The VIC-20 is a very flexible little machine and allows us to choose which area of memory represents the screen map. One interesting thing we can do is use this to visualize a section of memory such as the zero page. This can create quite interesting patterns on the screen and allows us to actually see some of the processing of the Vic in action.
Moving the Screen Map
The VIC chip uses a 14-bit screen map address and uses bits in locations $9002 (36866) and $9005 (36869) to set it. Because of the peculiar way the VIC chip works when we alter location $9005, bit 7 must be set even though it will be changed to 0 in the final address for the screen map. Bit 7 of location $9002 also determines the location of the colour map. The remaining bits of $9005 set the character map address and they default to 0 on an unexpanded Vic. The remaining bits of $9002 set the number of columns displayed and they default to 22.
|Screen Map||Colour Map||$9005 Bits 7-4||$9002 Bit 7||Notes|
|0||Display pages 0 and 1|
|0||Default screen map with 8Kb+ RAM expansion|
|Default screen map for unexpanded Vics or those with 3Kb RAM expansion|
Compute credits Jim Butterfield with demonstrating how you can set the screen map to start at location 0 which allows you to observe the first two pages of memory. Well nearly, because the screen can only display 506 bytes so the end of the second page can’t be seen on the screen.
Page 0 – Zero Page
The zero page is important because it allows machine code programs to use shorter and faster instructions. BASIC and the Kernal make heavy use of the locations in this page for frequently used data storage and therefore it is an interesting section of memory to look at.
On an unexpanded Vic we don’t need to worry about what is already in locations 36869 and 36866 and therefore we can easily set the colour map to black text on a white background to make all the locations visible and then set the screen map to location 0 using:
FOR I=37888 TO 37888+505:POKE I,0:NEXT I POKE 36869,128:POKE 36866,22
While the screen is showing the zero page we could enter and run code to see what happens in zero page. An easy demonstration would be to enter a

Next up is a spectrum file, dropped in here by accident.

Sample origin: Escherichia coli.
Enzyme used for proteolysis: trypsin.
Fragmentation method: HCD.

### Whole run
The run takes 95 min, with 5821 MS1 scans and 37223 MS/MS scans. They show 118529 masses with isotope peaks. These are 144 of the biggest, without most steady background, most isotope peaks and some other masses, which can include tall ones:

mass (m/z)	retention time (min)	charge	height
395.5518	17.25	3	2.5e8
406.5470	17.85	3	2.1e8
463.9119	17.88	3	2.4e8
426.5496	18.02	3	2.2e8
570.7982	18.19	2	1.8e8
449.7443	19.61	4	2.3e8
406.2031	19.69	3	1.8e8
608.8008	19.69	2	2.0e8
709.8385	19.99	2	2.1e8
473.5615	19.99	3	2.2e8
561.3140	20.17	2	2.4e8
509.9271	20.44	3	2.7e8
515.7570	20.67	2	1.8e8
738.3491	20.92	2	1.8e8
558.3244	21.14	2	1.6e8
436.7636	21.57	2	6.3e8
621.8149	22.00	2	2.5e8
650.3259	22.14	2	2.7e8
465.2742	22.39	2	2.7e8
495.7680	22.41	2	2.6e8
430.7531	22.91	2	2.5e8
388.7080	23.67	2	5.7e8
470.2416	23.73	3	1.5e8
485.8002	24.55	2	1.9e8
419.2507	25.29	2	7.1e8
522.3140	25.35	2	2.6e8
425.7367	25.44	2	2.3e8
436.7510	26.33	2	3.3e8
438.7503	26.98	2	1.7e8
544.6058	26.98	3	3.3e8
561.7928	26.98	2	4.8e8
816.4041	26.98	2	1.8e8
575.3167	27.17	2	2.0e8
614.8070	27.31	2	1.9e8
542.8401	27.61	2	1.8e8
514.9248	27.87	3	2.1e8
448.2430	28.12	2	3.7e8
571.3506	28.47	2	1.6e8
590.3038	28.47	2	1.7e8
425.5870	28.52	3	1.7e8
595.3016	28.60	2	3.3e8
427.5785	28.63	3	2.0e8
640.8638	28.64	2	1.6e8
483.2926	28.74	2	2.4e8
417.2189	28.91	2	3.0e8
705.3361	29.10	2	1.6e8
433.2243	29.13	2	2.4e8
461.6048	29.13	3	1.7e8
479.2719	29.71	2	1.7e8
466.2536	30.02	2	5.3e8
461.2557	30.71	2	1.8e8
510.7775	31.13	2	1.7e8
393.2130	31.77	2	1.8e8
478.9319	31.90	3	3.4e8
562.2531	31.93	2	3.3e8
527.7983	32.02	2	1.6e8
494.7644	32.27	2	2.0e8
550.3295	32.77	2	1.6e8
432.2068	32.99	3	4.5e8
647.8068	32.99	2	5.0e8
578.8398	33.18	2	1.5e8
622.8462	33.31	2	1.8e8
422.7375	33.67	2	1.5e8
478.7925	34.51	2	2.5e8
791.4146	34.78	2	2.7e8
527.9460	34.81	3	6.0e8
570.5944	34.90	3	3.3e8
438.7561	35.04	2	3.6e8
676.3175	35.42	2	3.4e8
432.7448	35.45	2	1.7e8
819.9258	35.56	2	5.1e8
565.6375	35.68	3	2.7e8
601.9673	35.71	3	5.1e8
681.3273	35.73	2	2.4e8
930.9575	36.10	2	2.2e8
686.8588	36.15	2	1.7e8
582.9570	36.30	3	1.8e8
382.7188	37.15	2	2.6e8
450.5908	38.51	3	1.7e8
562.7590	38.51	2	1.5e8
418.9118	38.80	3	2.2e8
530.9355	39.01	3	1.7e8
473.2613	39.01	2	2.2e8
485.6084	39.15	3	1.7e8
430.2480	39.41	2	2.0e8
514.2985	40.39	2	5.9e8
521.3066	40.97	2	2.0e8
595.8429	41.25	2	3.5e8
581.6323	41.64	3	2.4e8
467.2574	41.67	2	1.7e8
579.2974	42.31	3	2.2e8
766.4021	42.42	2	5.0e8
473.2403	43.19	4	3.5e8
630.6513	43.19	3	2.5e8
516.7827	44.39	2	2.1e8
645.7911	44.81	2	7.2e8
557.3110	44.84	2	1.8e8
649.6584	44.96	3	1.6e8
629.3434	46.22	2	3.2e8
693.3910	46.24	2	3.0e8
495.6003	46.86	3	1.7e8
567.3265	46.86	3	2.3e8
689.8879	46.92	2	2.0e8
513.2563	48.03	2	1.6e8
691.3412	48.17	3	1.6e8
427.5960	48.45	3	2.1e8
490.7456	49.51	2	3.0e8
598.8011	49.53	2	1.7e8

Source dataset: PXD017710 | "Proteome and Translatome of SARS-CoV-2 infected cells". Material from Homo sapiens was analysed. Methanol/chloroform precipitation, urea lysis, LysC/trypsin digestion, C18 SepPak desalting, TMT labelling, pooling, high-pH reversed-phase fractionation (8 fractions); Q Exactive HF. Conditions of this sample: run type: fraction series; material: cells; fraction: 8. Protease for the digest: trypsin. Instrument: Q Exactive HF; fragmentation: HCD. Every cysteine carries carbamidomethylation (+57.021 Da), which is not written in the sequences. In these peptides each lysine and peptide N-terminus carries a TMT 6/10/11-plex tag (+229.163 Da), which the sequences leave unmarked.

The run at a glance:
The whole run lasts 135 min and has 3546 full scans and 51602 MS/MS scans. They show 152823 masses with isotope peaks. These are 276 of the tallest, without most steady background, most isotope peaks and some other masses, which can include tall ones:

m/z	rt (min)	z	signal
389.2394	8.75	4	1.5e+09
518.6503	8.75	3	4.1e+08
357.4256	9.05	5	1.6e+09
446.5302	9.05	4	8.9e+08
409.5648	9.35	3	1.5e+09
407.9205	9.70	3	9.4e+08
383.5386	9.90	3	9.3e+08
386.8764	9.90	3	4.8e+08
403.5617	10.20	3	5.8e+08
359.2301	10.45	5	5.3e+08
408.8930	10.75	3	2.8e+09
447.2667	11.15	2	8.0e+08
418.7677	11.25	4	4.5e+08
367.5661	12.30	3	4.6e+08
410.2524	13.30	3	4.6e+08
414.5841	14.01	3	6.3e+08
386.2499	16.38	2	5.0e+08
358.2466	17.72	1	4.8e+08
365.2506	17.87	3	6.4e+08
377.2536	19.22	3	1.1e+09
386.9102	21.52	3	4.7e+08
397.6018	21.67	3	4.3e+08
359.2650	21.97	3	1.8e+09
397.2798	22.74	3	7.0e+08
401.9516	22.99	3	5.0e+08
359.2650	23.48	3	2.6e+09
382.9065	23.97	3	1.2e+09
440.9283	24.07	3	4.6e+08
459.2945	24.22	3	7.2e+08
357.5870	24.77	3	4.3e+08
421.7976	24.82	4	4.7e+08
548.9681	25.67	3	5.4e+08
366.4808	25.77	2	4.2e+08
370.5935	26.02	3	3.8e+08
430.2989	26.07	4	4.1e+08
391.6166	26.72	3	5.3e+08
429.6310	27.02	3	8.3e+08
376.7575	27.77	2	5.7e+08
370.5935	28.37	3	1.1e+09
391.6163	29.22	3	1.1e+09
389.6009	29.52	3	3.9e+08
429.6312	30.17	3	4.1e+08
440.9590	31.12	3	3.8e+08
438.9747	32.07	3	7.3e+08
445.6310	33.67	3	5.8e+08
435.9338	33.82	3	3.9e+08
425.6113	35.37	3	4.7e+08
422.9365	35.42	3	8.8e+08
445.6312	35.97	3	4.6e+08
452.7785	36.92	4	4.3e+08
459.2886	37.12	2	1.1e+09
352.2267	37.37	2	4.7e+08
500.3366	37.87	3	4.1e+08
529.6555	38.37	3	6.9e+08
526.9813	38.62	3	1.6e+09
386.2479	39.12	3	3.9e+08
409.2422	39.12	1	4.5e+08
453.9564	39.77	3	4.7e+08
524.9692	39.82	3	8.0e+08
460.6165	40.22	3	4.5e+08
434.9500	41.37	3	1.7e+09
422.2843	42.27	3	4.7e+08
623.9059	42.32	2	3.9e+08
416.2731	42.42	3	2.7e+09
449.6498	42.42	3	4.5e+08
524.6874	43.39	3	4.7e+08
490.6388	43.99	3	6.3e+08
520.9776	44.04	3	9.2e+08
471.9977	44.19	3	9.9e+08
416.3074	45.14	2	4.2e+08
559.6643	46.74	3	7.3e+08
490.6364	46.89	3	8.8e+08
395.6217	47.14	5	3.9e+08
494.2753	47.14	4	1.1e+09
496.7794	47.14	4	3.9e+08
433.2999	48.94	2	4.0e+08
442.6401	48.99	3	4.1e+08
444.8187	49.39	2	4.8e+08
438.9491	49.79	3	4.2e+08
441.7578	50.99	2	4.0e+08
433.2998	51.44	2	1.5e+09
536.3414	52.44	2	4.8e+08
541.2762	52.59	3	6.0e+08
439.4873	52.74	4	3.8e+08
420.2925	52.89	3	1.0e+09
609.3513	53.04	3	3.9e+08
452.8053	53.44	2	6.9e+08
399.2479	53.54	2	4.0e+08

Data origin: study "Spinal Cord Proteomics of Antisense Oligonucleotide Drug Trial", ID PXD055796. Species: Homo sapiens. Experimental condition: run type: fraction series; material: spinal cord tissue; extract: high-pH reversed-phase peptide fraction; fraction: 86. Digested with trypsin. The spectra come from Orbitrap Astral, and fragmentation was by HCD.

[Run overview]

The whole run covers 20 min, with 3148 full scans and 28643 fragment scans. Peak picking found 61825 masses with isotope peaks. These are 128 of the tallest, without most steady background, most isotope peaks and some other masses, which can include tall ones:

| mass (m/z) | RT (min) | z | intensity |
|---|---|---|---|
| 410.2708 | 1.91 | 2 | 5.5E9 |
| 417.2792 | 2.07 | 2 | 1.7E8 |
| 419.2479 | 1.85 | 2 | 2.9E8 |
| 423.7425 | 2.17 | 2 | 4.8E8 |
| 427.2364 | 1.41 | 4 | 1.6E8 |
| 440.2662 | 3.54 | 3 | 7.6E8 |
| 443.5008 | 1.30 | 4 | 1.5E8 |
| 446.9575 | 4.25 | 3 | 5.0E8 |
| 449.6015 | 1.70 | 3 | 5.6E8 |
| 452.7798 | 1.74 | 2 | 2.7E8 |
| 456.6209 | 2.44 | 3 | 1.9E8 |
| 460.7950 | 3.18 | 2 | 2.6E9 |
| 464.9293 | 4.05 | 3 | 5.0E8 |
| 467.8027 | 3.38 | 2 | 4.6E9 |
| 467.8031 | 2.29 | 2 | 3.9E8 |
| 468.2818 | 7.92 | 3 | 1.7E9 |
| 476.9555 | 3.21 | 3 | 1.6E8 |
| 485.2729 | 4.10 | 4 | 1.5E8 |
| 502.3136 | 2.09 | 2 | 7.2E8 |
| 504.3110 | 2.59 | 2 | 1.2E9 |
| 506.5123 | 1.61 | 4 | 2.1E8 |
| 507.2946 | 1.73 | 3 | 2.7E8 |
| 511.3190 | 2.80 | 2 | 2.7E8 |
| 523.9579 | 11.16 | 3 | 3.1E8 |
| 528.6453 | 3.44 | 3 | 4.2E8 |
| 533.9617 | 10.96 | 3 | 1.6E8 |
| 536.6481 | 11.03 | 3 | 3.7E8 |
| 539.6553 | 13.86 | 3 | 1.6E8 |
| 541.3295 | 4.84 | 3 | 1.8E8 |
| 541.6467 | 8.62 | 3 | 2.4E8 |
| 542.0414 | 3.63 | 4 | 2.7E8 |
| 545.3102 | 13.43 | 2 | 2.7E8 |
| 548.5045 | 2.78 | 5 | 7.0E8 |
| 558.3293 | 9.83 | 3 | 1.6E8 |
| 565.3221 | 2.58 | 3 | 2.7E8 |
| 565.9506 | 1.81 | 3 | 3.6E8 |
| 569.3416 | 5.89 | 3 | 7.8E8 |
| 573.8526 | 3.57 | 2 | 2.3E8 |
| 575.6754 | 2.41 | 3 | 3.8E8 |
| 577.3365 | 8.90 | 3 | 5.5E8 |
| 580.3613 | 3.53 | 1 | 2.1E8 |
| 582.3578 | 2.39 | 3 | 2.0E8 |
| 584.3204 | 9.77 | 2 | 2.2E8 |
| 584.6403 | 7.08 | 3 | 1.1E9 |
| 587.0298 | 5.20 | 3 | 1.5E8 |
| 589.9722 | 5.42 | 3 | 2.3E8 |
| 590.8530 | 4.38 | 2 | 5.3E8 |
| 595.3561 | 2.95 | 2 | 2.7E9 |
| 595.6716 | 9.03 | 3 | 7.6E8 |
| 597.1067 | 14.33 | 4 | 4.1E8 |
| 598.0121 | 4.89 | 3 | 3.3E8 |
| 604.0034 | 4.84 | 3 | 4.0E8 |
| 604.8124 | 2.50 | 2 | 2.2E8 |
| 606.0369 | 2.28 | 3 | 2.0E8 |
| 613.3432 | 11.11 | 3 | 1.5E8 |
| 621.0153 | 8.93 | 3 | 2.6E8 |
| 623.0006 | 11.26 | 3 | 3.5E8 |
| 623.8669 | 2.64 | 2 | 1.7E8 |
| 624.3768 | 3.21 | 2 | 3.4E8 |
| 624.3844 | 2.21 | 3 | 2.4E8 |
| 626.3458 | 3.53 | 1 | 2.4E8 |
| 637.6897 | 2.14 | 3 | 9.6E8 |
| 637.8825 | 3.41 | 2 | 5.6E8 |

FOR I=1 TO 1000:PRINT"HELLO":NEXT I
Page 1 – The Stack
The 6502 reserves 256 bytes for the stack beginning at location $100 (256). However, Basic uses locations $140-$1FF (320-511) as a stack and the preceding locations for a tape error log and for converting floating point numbers to ASCII.
We could demonstrate the BASIC stack being filled by repeatedly calling a nested
10 GOSUB 10
There are a number of interesting locations and patterns that we can see. There are lots of ‘@’ symbols which would be $00 in memory. There are two locations that we can see counting. There is also a location that oscillates between ‘@’ and ‘A’ which would be between $00 and $01 in memory.
|8||7||Jiffy Clock counting one-sixtieths of a second|
|$C5 (197)||9||22||Matrix coordinate of last key pressed, 64 if none pressed|
|$CB (203)||10||6||Matrix coordinate of current key pressed, 64 if none pressed|
|$CD (205)||10||8||Cursor countdown before blink. Normally counts 20 jiffies before blink of cursor.|
|$CF (207)||10||10||Cursor blink status 1 = reversed character, 0 = non-reversed. We can see alternating between ‘@’ which is 0 and ‘A’ which is 1.|
|$D3 (211)||10||14||Cursor position within the logical screen line. Keep pressing a key to see increment from ‘@’ which is 0 and then press return to see it revert to ‘@’.|
|$D7 (215)||10||18||ASCII value of last key pressed. Change to lowercase to see key pressed.|
|12||15||The 6502 stack|
|15||13||The BASIC stack|
The following video shows zero page being visualized and exercised to create interesting patterns.